Why coal prices affect global urea fertilizer producers like CF
While most of the world uses natural gas as a feedstock for nitrogen fertilizer production, the majority of manufacturing plants in China use coal (particularly anthracite). As China is the marginal producer, Chinese producers’ costs set the floor price for the global market.
Interested in CF? Don't miss the next report.
Receive e-mail alerts for new research on CF
Since China’s low-cost anthracite-based fertilizer producers are the least expensive producers to supply the last bit of fertilizer demand, they set the global market’s floor price. If prices are lower than the cost to produce and export the product out of the country, retailers and distributions won’t be able to purchase an estimated 180 million short tons of supply. Conversely, these suppliers won’t risk charging higher prices. Otherwise, more expensive producers in Western Europe and Eastern Europe could take business away.
A reversing trend
Prices of nitrogen fertilizers, a key driver of producers’ revenue and earnings, have risen since November as China’s high export tax season ended and farmers returned to purchase fertilizers for this year’s plantation. But recently, we’ve seen urea prices in China and the Black Sea weaken.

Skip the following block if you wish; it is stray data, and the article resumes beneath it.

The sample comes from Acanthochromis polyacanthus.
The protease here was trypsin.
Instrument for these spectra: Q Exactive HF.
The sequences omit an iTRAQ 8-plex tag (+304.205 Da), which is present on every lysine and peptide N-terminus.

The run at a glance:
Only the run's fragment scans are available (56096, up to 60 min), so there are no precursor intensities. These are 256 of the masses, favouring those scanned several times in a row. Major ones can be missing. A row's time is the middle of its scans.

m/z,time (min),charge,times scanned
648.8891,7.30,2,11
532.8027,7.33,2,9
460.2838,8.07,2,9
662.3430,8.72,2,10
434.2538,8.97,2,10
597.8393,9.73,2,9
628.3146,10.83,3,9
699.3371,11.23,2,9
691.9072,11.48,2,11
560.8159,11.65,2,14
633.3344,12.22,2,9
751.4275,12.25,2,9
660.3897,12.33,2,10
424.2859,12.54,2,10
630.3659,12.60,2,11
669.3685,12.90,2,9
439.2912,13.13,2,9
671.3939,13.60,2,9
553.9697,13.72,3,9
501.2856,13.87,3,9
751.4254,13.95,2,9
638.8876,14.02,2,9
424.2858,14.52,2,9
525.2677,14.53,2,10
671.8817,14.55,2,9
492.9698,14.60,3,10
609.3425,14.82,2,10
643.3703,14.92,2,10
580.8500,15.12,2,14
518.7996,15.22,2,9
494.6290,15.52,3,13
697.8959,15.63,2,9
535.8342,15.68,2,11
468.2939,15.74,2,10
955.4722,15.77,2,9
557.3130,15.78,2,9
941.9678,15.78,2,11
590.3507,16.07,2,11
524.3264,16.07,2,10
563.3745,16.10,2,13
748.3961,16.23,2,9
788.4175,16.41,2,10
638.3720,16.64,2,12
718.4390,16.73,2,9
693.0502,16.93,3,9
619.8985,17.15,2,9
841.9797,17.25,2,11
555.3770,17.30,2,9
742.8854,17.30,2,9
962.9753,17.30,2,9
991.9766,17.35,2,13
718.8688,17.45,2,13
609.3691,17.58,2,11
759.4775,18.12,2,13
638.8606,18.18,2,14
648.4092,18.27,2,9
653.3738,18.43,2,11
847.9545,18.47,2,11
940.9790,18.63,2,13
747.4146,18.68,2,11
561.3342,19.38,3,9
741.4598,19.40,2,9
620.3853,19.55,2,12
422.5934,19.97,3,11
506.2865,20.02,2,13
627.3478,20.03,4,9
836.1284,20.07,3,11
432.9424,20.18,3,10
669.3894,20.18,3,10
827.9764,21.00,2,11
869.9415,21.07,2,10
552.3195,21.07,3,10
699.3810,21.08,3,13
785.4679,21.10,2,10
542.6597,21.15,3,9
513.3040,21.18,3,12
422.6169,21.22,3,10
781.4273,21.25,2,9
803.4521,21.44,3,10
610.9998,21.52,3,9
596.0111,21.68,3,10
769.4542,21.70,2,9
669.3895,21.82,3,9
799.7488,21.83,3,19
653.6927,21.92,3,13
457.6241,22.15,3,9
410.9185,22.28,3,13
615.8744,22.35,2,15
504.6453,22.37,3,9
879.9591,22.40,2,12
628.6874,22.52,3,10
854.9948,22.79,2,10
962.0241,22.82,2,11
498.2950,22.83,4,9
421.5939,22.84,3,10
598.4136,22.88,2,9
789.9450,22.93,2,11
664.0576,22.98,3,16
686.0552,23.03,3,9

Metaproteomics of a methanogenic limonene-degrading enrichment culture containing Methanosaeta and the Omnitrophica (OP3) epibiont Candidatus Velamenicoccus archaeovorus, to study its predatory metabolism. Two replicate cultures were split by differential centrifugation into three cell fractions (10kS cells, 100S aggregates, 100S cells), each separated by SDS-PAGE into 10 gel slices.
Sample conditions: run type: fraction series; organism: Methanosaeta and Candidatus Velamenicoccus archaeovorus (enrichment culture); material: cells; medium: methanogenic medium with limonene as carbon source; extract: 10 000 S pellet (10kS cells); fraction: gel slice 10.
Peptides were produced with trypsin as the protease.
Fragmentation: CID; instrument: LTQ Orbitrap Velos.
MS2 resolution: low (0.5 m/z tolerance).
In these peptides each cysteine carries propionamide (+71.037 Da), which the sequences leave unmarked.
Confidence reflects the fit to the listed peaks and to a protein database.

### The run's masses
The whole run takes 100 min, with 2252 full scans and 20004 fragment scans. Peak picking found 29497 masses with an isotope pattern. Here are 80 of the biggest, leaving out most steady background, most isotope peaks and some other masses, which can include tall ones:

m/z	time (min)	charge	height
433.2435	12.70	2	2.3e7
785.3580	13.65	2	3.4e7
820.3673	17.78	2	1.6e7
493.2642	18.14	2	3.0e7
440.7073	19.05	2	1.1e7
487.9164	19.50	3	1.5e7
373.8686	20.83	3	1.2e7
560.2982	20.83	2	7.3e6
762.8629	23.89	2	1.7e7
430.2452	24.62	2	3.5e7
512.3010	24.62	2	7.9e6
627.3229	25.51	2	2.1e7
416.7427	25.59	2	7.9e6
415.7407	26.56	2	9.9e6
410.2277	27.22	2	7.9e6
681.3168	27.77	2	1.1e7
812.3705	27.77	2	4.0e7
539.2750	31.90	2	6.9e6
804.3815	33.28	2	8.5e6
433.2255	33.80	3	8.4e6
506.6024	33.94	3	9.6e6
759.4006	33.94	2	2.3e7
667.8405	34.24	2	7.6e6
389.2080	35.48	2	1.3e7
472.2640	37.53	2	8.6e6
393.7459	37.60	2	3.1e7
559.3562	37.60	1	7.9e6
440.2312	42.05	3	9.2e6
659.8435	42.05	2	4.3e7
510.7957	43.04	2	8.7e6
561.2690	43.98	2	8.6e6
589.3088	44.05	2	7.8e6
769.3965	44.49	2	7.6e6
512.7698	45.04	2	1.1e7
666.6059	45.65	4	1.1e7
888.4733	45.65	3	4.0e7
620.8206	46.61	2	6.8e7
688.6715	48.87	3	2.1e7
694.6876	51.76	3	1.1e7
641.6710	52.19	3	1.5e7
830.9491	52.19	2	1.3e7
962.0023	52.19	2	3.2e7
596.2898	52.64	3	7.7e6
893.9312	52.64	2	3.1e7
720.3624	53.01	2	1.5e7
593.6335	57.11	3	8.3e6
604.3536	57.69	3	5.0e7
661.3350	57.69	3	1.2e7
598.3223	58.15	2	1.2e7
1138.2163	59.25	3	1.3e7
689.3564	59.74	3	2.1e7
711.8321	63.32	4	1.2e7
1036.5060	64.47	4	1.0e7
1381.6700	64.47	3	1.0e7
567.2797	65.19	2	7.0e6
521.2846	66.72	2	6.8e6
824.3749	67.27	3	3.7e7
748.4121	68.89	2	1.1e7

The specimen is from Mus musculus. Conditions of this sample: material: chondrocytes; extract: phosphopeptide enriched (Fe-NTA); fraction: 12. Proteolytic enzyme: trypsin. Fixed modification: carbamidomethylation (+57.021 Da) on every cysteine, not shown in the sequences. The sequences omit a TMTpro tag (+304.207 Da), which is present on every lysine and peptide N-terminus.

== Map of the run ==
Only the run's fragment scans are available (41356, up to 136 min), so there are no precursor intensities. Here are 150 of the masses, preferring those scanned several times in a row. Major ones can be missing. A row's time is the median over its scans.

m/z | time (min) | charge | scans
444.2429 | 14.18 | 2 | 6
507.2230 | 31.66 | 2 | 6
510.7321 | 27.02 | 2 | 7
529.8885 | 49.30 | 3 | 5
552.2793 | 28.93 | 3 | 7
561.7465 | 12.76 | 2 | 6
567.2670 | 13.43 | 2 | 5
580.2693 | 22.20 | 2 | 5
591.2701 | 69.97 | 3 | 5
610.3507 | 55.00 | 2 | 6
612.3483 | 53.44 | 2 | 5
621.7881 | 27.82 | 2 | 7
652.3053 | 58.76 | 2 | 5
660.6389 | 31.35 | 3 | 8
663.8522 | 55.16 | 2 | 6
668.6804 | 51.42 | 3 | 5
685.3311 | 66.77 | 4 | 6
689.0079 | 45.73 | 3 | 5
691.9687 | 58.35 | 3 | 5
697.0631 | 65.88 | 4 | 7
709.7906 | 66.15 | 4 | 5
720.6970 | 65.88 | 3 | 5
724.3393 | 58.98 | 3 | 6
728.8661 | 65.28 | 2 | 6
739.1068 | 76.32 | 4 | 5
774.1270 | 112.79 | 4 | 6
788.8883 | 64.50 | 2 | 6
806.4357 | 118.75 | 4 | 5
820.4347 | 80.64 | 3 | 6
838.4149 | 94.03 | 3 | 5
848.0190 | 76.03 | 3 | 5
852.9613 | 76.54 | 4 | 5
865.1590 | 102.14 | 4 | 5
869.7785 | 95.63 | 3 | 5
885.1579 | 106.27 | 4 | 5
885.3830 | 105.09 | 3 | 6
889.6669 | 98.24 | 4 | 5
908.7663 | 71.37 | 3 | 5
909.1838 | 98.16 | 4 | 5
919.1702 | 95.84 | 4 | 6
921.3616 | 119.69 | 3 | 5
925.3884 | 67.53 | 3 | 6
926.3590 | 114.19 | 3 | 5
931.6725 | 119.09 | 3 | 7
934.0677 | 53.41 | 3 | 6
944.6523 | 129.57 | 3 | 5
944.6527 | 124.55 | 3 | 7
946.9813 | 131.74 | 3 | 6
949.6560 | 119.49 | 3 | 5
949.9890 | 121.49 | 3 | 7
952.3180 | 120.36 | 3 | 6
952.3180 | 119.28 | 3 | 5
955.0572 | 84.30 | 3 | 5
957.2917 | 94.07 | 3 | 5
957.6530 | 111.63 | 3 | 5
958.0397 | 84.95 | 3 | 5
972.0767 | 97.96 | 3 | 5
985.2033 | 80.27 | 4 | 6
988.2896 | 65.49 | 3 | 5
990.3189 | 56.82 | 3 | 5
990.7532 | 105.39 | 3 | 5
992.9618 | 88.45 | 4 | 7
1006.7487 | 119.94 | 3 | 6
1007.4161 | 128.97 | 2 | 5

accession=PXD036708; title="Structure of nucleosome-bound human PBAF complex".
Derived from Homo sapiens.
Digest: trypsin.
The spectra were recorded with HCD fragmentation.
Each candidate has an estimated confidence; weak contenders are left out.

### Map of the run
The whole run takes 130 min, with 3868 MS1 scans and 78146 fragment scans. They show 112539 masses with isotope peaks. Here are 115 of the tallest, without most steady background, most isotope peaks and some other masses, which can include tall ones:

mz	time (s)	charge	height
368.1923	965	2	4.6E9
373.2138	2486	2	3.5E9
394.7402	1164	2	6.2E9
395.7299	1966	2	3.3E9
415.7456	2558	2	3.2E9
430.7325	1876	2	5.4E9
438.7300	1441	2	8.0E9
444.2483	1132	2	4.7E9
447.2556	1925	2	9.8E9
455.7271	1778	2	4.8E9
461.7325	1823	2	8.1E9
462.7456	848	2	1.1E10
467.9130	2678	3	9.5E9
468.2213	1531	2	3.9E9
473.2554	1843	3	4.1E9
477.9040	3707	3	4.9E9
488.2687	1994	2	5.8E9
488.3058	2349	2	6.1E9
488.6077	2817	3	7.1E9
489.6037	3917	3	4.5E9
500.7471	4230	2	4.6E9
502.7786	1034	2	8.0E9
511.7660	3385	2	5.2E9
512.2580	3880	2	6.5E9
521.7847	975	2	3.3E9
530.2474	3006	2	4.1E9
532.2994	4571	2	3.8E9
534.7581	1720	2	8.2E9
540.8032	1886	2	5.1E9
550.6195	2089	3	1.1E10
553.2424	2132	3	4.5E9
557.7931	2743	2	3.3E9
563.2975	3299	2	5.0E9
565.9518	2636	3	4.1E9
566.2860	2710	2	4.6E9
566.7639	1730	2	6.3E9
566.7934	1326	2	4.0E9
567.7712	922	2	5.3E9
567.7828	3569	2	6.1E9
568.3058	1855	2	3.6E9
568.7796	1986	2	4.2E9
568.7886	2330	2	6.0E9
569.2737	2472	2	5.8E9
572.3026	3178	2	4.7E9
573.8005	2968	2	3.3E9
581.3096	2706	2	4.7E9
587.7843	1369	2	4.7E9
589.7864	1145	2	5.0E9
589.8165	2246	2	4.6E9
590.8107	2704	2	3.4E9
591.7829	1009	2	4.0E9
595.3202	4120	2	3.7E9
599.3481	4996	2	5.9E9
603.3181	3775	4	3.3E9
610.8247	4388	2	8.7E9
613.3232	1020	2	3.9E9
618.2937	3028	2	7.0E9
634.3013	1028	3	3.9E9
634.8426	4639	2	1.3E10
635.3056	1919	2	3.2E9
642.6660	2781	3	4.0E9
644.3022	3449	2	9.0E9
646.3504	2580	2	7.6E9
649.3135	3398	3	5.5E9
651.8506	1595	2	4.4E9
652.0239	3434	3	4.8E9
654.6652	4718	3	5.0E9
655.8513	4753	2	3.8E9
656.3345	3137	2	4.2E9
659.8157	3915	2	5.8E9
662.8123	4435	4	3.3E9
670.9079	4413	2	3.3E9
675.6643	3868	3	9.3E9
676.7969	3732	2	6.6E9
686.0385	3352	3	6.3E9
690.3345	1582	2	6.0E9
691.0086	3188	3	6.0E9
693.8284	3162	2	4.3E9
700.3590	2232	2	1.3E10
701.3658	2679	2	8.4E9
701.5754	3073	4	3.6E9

Urea and coal prices
Since hitting $300 per metric tonne, urea prices in China fell to ~$277 per metric tonne on March 14, 2014. Urea prices in the Black Sea stood at $324 per metric tonne on the same date. Prices will likely ping-pong between ~$360 per metric tonne and ~$290 per metric tonne this year if coal prices in China stay within the same range as in 2013.
Urea prices are likely to fall over the next few months as China’s high export tax season comes to an end. So although companies such as Terra Nitrogen Company (TNH) and CVR Partners LP (UAN) rose recently, they won’t reach the levels we saw at the start of 2013. This would negatively affect Agrium Inc. (AGU), the VanEck Vectors Agribusiness ETF (MOO), and CF Industries Holdings Inc. (CF) if this expectation weren’t priced in and if coal prices didn’t improve.
This series covers key trends that are currently affecting coal and natural gas prices and, consequently, nitrogen fertilizer producers as well.